Tuesday, September 1, 2015

Olive Sourdough

This is another formula taken from Misky's book and a good one but I have some trouble shooting to do with my oven, and it is really starting to frustrate me. I think the elements are off, I believe that the bottom element is blasting and the top element is working undertime. I am going to start experimenting with my dutch oven baking process. Maybe starting with a cold pan will work better, I typically pre-heat them, even though  I have seem relatively similar results with either approach. I am also going to try keeping a baking pan on the bottom shelf of the oven to see if it helps to distribute the heat a bit better. Because to spend nearly 24 hours on a bread and to see the bottoms become carbonized, is just hell on the bones. I think an over thermometer is probably in order as well. The bread can be salvaged, I can trim of the burnt bottom off of each slice, but I miss that chew on all sides.

This bread is based on miscovichs 68% hydrain pain au levain, which is such a nice base, I have been using the higher hydration 75% mostly, because its easier to mix by hand, but the 68 as just as nice. The only changes that are made to this bread is an exchange for whole rye flour in place of whole wheat flour and the addition of 400g of olives. I have to be honest, I only had 150g of olives so it is a bit sparse, but there is a delicate olive flavor that pervades through the inner crumb. It really nice to eat on its own. There is something about the crumb that is almost too soft. Too easy to chew. I think I am just used to much heavier breads. These lighter breads are not baked in my oven very often, they provide a different kind of challenge as opposed to the 75-100 percent whole grain breads that I bake on a more regular basis. Shaping is one thing that is more difficult. Which I will talk about in my next post on Rustic Bread with Rye. They are more supple and I find them to be stickier and much less forgiving.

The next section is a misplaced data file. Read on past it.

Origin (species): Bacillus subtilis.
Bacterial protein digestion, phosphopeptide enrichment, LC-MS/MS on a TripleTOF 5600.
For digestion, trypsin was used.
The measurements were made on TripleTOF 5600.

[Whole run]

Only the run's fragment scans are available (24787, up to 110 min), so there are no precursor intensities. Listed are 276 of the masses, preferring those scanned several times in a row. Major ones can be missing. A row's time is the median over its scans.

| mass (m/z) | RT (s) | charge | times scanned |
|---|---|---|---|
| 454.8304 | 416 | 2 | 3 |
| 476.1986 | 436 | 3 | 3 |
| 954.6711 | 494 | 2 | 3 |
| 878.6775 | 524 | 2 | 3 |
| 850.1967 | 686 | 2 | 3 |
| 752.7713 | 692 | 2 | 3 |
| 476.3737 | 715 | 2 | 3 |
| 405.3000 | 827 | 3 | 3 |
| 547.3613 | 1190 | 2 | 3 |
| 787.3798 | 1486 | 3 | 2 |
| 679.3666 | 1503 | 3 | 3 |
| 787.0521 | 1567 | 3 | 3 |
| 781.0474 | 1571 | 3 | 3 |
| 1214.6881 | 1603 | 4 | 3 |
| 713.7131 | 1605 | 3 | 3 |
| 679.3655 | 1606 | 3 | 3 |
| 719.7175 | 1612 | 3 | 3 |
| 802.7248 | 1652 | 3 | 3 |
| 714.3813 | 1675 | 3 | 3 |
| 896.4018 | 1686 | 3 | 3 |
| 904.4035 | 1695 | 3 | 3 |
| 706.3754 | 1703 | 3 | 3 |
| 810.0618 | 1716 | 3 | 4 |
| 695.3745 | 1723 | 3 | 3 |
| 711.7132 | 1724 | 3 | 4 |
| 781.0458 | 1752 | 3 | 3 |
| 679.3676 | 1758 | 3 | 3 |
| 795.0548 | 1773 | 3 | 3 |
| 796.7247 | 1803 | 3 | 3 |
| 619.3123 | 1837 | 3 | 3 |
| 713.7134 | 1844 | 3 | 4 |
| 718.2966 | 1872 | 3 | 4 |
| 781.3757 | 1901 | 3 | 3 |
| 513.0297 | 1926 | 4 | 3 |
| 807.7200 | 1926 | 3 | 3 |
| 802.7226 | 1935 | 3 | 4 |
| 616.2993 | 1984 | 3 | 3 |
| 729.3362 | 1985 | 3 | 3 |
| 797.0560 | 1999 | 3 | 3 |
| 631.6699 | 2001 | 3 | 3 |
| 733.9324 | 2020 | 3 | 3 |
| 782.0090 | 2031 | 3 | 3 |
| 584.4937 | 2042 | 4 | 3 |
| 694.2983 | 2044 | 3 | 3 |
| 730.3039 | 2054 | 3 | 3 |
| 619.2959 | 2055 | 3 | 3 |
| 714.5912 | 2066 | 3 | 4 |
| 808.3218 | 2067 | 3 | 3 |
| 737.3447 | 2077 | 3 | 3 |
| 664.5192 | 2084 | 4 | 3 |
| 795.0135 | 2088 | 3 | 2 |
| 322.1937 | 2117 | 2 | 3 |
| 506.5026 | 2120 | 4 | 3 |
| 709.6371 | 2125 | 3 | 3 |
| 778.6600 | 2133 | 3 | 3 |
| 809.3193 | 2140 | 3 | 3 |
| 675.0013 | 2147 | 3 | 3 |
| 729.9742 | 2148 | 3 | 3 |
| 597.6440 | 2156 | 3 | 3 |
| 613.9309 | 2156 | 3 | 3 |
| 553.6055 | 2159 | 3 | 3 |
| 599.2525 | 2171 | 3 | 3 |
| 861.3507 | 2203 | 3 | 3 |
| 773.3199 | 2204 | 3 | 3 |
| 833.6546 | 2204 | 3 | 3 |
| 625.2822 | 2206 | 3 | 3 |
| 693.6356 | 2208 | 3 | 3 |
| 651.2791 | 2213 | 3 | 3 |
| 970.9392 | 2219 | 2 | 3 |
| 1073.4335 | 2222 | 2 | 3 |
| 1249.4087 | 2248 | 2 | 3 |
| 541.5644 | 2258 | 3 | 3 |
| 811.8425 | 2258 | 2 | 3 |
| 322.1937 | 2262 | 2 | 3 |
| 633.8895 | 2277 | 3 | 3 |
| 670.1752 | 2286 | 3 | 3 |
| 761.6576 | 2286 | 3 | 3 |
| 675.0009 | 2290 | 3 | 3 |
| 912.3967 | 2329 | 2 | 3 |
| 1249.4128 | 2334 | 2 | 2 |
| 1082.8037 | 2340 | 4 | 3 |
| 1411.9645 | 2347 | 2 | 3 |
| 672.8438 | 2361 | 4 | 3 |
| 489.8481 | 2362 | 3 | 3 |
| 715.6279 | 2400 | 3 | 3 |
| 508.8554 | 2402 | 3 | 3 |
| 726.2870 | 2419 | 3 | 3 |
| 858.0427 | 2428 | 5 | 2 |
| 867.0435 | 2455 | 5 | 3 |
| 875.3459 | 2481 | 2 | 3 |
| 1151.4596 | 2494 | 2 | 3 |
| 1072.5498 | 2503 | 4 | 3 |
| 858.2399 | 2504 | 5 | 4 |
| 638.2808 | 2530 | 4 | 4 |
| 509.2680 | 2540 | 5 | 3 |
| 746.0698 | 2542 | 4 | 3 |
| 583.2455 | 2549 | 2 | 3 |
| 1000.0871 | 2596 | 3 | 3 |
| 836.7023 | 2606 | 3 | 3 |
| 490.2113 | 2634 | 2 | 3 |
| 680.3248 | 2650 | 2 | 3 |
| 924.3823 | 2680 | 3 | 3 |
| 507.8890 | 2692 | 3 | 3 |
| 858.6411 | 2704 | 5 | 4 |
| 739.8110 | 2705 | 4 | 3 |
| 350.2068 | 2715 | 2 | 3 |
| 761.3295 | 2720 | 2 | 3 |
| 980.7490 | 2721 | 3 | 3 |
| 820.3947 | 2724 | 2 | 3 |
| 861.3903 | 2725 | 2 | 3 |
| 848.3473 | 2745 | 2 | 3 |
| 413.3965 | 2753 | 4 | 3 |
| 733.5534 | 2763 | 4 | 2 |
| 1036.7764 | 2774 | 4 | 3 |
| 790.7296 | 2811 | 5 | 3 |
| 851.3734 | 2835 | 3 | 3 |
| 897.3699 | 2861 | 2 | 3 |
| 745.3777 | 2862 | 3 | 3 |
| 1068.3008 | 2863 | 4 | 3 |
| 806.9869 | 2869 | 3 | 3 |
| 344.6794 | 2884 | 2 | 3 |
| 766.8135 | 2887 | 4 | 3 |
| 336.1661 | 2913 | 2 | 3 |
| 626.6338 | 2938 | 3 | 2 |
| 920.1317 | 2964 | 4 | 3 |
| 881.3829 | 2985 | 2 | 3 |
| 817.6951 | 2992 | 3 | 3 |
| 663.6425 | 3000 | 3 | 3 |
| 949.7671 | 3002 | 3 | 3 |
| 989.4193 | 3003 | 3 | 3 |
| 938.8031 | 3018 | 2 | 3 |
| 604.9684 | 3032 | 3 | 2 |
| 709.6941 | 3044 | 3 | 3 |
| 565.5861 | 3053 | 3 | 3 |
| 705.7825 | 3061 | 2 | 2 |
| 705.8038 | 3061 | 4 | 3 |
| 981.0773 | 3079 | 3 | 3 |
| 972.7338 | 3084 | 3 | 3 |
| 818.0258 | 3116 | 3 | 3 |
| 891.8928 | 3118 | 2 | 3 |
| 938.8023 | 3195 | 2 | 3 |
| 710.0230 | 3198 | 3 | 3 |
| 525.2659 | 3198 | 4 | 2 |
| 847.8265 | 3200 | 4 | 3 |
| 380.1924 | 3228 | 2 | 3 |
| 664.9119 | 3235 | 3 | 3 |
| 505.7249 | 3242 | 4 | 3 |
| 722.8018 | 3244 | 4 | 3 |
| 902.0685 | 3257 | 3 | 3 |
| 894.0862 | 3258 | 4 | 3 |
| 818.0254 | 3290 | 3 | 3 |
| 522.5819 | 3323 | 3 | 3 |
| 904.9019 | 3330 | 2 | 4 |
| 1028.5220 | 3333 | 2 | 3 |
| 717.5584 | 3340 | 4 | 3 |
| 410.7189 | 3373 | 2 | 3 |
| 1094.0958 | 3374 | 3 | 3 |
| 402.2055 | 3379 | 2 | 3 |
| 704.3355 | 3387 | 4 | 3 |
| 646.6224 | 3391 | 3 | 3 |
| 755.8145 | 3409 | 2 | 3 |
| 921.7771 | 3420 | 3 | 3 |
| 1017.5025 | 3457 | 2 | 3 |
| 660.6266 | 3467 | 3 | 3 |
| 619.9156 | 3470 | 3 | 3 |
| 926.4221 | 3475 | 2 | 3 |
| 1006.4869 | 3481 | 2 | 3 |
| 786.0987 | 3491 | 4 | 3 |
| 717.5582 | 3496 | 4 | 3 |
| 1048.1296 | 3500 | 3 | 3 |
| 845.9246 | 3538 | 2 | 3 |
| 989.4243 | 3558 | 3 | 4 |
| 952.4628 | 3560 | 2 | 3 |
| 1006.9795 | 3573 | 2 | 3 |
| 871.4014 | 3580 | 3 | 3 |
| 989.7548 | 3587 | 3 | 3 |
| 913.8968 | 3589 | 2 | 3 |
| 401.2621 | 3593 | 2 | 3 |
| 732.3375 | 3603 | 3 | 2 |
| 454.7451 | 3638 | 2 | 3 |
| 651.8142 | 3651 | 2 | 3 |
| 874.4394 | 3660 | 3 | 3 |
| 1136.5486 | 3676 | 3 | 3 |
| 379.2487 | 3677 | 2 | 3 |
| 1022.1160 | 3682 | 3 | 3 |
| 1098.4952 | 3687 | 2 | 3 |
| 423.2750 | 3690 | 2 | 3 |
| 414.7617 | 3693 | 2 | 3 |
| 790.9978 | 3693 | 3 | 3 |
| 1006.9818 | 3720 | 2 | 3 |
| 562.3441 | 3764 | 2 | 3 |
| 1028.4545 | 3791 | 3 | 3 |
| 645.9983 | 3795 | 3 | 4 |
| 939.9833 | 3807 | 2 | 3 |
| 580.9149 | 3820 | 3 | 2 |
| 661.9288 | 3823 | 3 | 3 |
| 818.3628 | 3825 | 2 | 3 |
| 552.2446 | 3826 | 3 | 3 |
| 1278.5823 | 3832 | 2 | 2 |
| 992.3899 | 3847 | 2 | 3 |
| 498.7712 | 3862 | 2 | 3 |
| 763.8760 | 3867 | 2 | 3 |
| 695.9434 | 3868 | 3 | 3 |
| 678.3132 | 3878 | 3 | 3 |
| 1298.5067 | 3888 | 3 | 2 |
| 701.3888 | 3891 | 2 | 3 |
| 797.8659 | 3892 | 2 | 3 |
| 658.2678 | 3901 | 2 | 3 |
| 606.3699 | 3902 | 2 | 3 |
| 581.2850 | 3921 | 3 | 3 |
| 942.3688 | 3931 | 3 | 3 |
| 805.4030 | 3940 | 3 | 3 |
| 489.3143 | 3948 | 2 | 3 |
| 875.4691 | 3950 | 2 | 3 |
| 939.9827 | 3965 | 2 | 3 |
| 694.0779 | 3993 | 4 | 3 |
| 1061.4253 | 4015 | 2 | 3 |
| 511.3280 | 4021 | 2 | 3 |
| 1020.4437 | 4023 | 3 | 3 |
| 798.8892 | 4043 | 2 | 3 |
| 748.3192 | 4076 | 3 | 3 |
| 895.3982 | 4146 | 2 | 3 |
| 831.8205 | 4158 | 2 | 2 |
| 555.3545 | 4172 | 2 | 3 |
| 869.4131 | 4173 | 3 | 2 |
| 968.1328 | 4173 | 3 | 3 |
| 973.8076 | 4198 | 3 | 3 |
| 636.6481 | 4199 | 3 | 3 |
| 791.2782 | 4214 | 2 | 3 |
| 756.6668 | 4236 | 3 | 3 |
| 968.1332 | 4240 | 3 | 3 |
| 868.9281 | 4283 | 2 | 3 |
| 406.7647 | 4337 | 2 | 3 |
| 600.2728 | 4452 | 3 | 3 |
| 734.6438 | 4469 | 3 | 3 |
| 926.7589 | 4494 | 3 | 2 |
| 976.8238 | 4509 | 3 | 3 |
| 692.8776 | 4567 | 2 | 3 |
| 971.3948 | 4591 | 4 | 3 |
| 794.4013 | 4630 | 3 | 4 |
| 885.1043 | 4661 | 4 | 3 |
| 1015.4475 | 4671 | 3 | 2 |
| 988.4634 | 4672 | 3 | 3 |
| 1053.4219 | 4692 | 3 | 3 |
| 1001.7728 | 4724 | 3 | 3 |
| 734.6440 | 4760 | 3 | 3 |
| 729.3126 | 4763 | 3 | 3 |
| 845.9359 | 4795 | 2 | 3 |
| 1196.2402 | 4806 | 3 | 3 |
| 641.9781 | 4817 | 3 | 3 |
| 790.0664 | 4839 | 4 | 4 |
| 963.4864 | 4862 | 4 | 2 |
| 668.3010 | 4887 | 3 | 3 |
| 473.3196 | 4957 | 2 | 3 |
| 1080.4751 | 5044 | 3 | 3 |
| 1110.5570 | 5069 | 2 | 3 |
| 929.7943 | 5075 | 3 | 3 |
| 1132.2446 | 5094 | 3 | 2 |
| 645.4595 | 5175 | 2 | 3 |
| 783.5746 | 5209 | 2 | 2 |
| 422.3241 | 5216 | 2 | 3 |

I started the build for this bread in the morning and with my new 110% hydrated wheat starter (not whole wheat) bertha it was really ready for action at 5 pm, by the time I got home for work. I quickly started the autolyse stage as I knew I wanted to get some sleep eventually, and I typically do not retard my breads. I do not have a large enough cooler, and I have more success with mixing and baking on the same day, although my schedule would probably benefit from a two day breads as I commute into Boston 5 days a week.  The salt was added the dough was kneaded and then the olives were added and mixed in by hand. The bread goes into  bulk fermentation for 2.5 hours with two fold 45 minutes apart from each other. The bread is then divided and shaped into boules and allowed to proof for another two hours. The breads are then baked in a dutch oven for twenty minutes at 450 and then the lids are removed and then are finished on the oven rack for 15-20 minutes. By the time the lids were removed the bottom of my breads were carbonized, they were not pitch black but they were certainly scarred and scabbed. I was frustrated but I knew that most of the bread would be able to be salvaged and by the time they came out of the oven I was pleased with the crust I had achieved especially on the one baked in the non-linen-lined brotform. I did utilize rice flour in my baskets, which I feel was a very big helping in keep the dough from sticking to the basket, which is something I will continue to do moving forward. Over all this bread was Okay, we had some user error and some mechanical failure, so all in all I can not complain too much! To spend hours on something and to have it come out subpar is never a good feeling, especially when you hold your baking at a certain level.

Well here to my next bake being even better! And lucky for me its already in the oven right now!

-Bake On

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